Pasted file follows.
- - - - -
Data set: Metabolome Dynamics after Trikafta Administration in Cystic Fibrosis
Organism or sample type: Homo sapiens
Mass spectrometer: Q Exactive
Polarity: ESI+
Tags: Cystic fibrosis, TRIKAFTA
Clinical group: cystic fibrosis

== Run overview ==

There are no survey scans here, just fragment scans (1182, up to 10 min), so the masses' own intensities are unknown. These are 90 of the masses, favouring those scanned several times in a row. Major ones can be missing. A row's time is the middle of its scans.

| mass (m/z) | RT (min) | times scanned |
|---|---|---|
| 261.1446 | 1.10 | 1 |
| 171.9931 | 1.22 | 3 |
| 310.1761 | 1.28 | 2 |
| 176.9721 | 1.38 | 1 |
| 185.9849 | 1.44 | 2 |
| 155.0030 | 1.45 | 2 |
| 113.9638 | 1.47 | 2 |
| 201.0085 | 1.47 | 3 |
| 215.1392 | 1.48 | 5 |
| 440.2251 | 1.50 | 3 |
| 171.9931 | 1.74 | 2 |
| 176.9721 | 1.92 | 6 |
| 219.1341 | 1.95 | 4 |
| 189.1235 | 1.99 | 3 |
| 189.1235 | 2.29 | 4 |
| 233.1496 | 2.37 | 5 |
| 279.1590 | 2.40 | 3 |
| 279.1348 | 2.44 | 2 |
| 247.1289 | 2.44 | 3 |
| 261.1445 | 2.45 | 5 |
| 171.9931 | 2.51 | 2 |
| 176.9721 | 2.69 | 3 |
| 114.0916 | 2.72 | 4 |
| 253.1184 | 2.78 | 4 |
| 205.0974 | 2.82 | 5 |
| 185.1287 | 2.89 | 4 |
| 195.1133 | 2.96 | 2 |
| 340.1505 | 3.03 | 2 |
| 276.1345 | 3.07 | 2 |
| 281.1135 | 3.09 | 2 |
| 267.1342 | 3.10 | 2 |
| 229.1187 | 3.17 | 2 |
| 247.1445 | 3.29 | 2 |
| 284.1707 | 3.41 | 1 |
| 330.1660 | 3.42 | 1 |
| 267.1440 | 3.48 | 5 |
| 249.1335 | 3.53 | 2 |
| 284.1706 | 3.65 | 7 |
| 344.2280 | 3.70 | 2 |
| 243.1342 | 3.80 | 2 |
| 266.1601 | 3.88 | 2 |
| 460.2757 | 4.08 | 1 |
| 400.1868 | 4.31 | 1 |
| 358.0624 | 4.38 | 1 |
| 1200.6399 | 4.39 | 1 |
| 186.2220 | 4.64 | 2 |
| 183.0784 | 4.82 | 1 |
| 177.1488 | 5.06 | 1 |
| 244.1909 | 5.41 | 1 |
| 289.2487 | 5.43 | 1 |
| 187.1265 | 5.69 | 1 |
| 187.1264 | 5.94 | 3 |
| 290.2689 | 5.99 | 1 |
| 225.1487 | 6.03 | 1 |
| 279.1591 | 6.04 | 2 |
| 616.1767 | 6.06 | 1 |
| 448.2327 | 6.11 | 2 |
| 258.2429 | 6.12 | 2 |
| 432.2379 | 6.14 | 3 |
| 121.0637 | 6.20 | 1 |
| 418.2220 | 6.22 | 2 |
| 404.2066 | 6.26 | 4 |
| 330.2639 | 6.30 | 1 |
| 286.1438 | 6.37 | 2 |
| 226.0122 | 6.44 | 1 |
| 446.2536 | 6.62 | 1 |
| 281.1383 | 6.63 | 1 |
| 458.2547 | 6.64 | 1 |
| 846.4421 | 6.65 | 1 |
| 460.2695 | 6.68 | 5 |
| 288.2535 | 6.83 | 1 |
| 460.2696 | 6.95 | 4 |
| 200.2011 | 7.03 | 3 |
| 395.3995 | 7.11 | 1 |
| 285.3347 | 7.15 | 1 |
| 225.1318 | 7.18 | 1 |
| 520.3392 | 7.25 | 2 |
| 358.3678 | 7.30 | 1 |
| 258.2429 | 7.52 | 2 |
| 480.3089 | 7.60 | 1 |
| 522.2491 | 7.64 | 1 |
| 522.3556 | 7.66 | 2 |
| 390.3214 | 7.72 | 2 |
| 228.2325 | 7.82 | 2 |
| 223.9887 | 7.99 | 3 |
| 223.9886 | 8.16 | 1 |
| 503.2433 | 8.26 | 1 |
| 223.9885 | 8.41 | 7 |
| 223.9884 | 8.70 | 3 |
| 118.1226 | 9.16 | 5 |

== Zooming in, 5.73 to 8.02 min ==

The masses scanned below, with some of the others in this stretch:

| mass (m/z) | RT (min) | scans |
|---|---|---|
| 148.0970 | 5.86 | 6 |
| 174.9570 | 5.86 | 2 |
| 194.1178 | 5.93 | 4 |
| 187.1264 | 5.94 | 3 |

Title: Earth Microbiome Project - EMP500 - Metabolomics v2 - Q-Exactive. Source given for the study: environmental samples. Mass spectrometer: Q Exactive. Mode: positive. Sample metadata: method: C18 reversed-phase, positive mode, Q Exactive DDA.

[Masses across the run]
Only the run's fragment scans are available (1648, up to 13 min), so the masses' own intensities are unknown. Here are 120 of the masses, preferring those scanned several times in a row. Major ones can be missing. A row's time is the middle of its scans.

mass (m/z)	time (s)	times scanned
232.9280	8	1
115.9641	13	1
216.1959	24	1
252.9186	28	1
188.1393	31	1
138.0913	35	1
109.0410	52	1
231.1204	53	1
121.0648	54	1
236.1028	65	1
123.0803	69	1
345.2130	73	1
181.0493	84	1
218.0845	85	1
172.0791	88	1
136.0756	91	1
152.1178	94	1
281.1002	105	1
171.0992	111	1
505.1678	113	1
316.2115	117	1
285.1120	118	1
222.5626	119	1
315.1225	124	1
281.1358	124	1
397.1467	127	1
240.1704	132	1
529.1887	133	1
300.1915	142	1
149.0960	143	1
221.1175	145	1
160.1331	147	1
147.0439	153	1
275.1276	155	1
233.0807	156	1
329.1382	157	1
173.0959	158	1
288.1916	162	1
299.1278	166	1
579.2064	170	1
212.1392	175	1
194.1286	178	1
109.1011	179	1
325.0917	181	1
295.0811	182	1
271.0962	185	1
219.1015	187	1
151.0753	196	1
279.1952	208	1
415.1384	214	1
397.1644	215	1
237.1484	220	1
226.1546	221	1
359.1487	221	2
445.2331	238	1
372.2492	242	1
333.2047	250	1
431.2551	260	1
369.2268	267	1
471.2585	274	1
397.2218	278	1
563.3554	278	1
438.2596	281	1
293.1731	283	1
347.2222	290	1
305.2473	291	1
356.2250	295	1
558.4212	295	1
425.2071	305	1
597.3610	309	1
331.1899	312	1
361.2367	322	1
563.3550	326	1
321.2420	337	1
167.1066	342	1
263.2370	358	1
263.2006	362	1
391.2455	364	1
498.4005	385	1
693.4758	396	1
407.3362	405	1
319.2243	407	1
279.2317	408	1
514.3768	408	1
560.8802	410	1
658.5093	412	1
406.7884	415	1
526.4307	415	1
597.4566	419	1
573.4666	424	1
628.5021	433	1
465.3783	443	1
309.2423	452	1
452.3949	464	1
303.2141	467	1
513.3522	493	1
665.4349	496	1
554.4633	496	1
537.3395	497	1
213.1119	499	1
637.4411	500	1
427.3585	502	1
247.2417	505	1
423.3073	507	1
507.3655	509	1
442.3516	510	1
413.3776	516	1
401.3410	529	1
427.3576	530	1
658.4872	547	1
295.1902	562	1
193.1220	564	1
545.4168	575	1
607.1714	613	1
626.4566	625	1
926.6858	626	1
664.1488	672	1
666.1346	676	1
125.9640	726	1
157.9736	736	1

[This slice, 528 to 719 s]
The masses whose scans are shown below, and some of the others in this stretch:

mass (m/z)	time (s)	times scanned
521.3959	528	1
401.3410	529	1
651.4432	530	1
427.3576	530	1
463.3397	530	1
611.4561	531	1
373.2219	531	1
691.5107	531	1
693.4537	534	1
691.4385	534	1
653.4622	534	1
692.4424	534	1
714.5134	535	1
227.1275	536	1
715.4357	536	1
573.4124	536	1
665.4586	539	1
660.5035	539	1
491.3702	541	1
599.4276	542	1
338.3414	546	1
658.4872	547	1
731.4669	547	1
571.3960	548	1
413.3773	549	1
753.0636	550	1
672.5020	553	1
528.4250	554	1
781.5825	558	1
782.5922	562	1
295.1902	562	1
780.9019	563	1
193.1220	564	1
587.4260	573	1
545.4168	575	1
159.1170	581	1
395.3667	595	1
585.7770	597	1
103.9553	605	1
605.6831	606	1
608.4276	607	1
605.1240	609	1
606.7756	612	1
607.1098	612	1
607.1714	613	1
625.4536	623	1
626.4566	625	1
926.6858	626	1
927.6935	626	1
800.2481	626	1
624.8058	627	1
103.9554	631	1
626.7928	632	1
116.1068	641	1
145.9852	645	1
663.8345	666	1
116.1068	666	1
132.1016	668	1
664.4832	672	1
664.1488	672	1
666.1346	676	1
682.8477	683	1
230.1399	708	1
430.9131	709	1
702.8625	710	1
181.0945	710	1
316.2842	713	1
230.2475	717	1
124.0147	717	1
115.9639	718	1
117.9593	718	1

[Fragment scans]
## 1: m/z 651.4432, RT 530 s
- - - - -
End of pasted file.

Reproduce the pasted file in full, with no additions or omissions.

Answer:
Data set: Metabolome Dynamics after Trikafta Administration in Cystic Fibrosis
Organism or sample type: Homo sapiens
Mass spectrometer: Q Exactive
Polarity: ESI+
Tags: Cystic fibrosis, TRIKAFTA
Clinical group: cystic fibrosis

== Run overview ==

There are no survey scans here, just fragment scans (1182, up to 10 min), so the masses' own intensities are unknown. These are 90 of the masses, favouring those scanned several times in a row. Major ones can be missing. A row's time is the middle of its scans.

| mass (m/z) | RT (min) | times scanned |
|---|---|---|
| 261.1446 | 1.10 | 1 |
| 171.9931 | 1.22 | 3 |
| 310.1761 | 1.28 | 2 |
| 176.9721 | 1.38 | 1 |
| 185.9849 | 1.44 | 2 |
| 155.0030 | 1.45 | 2 |
| 113.9638 | 1.47 | 2 |
| 201.0085 | 1.47 | 3 |
| 215.1392 | 1.48 | 5 |
| 440.2251 | 1.50 | 3 |
| 171.9931 | 1.74 | 2 |
| 176.9721 | 1.92 | 6 |
| 219.1341 | 1.95 | 4 |
| 189.1235 | 1.99 | 3 |
| 189.1235 | 2.29 | 4 |
| 233.1496 | 2.37 | 5 |
| 279.1590 | 2.40 | 3 |
| 279.1348 | 2.44 | 2 |
| 247.1289 | 2.44 | 3 |
| 261.1445 | 2.45 | 5 |
| 171.9931 | 2.51 | 2 |
| 176.9721 | 2.69 | 3 |
| 114.0916 | 2.72 | 4 |
| 253.1184 | 2.78 | 4 |
| 205.0974 | 2.82 | 5 |
| 185.1287 | 2.89 | 4 |
| 195.1133 | 2.96 | 2 |
| 340.1505 | 3.03 | 2 |
| 276.1345 | 3.07 | 2 |
| 281.1135 | 3.09 | 2 |
| 267.1342 | 3.10 | 2 |
| 229.1187 | 3.17 | 2 |
| 247.1445 | 3.29 | 2 |
| 284.1707 | 3.41 | 1 |
| 330.1660 | 3.42 | 1 |
| 267.1440 | 3.48 | 5 |
| 249.1335 | 3.53 | 2 |
| 284.1706 | 3.65 | 7 |
| 344.2280 | 3.70 | 2 |
| 243.1342 | 3.80 | 2 |
| 266.1601 | 3.88 | 2 |
| 460.2757 | 4.08 | 1 |
| 400.1868 | 4.31 | 1 |
| 358.0624 | 4.38 | 1 |
| 1200.6399 | 4.39 | 1 |
| 186.2220 | 4.64 | 2 |
| 183.0784 | 4.82 | 1 |
| 177.1488 | 5.06 | 1 |
| 244.1909 | 5.41 | 1 |
| 289.2487 | 5.43 | 1 |
| 187.1265 | 5.69 | 1 |
| 187.1264 | 5.94 | 3 |
| 290.2689 | 5.99 | 1 |
| 225.1487 | 6.03 | 1 |
| 279.1591 | 6.04 | 2 |
| 616.1767 | 6.06 | 1 |
| 448.2327 | 6.11 | 2 |
| 258.2429 | 6.12 | 2 |
| 432.2379 | 6.14 | 3 |
| 121.0637 | 6.20 | 1 |
| 418.2220 | 6.22 | 2 |
| 404.2066 | 6.26 | 4 |
| 330.2639 | 6.30 | 1 |
| 286.1438 | 6.37 | 2 |
| 226.0122 | 6.44 | 1 |
| 446.2536 | 6.62 | 1 |
| 281.1383 | 6.63 | 1 |
| 458.2547 | 6.64 | 1 |
| 846.4421 | 6.65 | 1 |
| 460.2695 | 6.68 | 5 |
| 288.2535 | 6.83 | 1 |
| 460.2696 | 6.95 | 4 |
| 200.2011 | 7.03 | 3 |
| 395.3995 | 7.11 | 1 |
| 285.3347 | 7.15 | 1 |
| 225.1318 | 7.18 | 1 |
| 520.3392 | 7.25 | 2 |
| 358.3678 | 7.30 | 1 |
| 258.2429 | 7.52 | 2 |
| 480.3089 | 7.60 | 1 |
| 522.2491 | 7.64 | 1 |
| 522.3556 | 7.66 | 2 |
| 390.3214 | 7.72 | 2 |
| 228.2325 | 7.82 | 2 |
| 223.9887 | 7.99 | 3 |
| 223.9886 | 8.16 | 1 |
| 503.2433 | 8.26 | 1 |
| 223.9885 | 8.41 | 7 |
| 223.9884 | 8.70 | 3 |
| 118.1226 | 9.16 | 5 |

== Zooming in, 5.73 to 8.02 min ==

The masses scanned below, with some of the others in this stretch:

| mass (m/z) | RT (min) | scans |
|---|---|---|
| 148.0970 | 5.86 | 6 |
| 174.9570 | 5.86 | 2 |
| 194.1178 | 5.93 | 4 |
| 187.1264 | 5.94 | 3 |

Title: Earth Microbiome Project - EMP500 - Metabolomics v2 - Q-Exactive. Source given for the study: environmental samples. Mass spectrometer: Q Exactive. Mode: positive. Sample metadata: method: C18 reversed-phase, positive mode, Q Exactive DDA.

[Masses across the run]
Only the run's fragment scans are available (1648, up to 13 min), so the masses' own intensities are unknown. Here are 120 of the masses, preferring those scanned several times in a row. Major ones can be missing. A row's time is the middle of its scans.

mass (m/z)	time (s)	times scanned
232.9280	8	1
115.9641	13	1
216.1959	24	1
252.9186	28	1
188.1393	31	1
138.0913	35	1
109.0410	52	1
231.1204	53	1
121.0648	54	1
236.1028	65	1
123.0803	69	1
345.2130	73	1
181.0493	84	1
218.0845	85	1
172.0791	88	1
136.0756	91	1
152.1178	94	1
281.1002	105	1
171.0992	111	1
505.1678	113	1
316.2115	117	1
285.1120	118	1
222.5626	119	1
315.1225	124	1
281.1358	124	1
397.1467	127	1
240.1704	132	1
529.1887	133	1
300.1915	142	1
149.0960	143	1
221.1175	145	1
160.1331	147	1
147.0439	153	1
275.1276	155	1
233.0807	156	1
329.1382	157	1
173.0959	158	1
288.1916	162	1
299.1278	166	1
579.2064	170	1
212.1392	175	1
194.1286	178	1
109.1011	179	1
325.0917	181	1
295.0811	182	1
271.0962	185	1
219.1015	187	1
151.0753	196	1
279.1952	208	1
415.1384	214	1
397.1644	215	1
237.1484	220	1
226.1546	221	1
359.1487	221	2
445.2331	238	1
372.2492	242	1
333.2047	250	1
431.2551	260	1
369.2268	267	1
471.2585	274	1
397.2218	278	1
563.3554	278	1
438.2596	281	1
293.1731	283	1
347.2222	290	1
305.2473	291	1
356.2250	295	1
558.4212	295	1
425.2071	305	1
597.3610	309	1
331.1899	312	1
361.2367	322	1
563.3550	326	1
321.2420	337	1
167.1066	342	1
263.2370	358	1
263.2006	362	1
391.2455	364	1
498.4005	385	1
693.4758	396	1
407.3362	405	1
319.2243	407	1
279.2317	408	1
514.3768	408	1
560.8802	410	1
658.5093	412	1
406.7884	415	1
526.4307	415	1
597.4566	419	1
573.4666	424	1
628.5021	433	1
465.3783	443	1
309.2423	452	1
452.3949	464	1
303.2141	467	1
513.3522	493	1
665.4349	496	1
554.4633	496	1
537.3395	497	1
213.1119	499	1
637.4411	500	1
427.3585	502	1
247.2417	505	1
423.3073	507	1
507.3655	509	1
442.3516	510	1
413.3776	516	1
401.3410	529	1
427.3576	530	1
658.4872	547	1
295.1902	562	1
193.1220	564	1
545.4168	575	1
607.1714	613	1
626.4566	625	1
926.6858	626	1
664.1488	672	1
666.1346	676	1
125.9640	726	1
157.9736	736	1

[This slice, 528 to 719 s]
The masses whose scans are shown below, and some of the others in this stretch:

mass (m/z)	time (s)	times scanned
521.3959	528	1
401.3410	529	1
651.4432	530	1
427.3576	530	1
463.3397	530	1
611.4561	531	1
373.2219	531	1
691.5107	531	1
693.4537	534	1
691.4385	534	1
653.4622	534	1
692.4424	534	1
714.5134	535	1
227.1275	536	1
715.4357	536	1
573.4124	536	1
665.4586	539	1
660.5035	539	1
491.3702	541	1
599.4276	542	1
338.3414	546	1
658.4872	547	1
731.4669	547	1
571.3960	548	1
413.3773	549	1
753.0636	550	1
672.5020	553	1
528.4250	554	1
781.5825	558	1
782.5922	562	1
295.1902	562	1
780.9019	563	1
193.1220	564	1
587.4260	573	1
545.4168	575	1
159.1170	581	1
395.3667	595	1
585.7770	597	1
103.9553	605	1
605.6831	606	1
608.4276	607	1
605.1240	609	1
606.7756	612	1
607.1098	612	1
607.1714	613	1
625.4536	623	1
626.4566	625	1
926.6858	626	1
927.6935	626	1
800.2481	626	1
624.8058	627	1
103.9554	631	1
626.7928	632	1
116.1068	641	1
145.9852	645	1
663.8345	666	1
116.1068	666	1
132.1016	668	1
664.4832	672	1
664.1488	672	1
666.1346	676	1
682.8477	683	1
230.1399	708	1
430.9131	709	1
702.8625	710	1
181.0945	710	1
316.2842	713	1
230.2475	717	1
124.0147	717	1
115.9639	718	1
117.9593	718	1

[Fragment scans]
## 1: m/z 651.4432, RT 530 s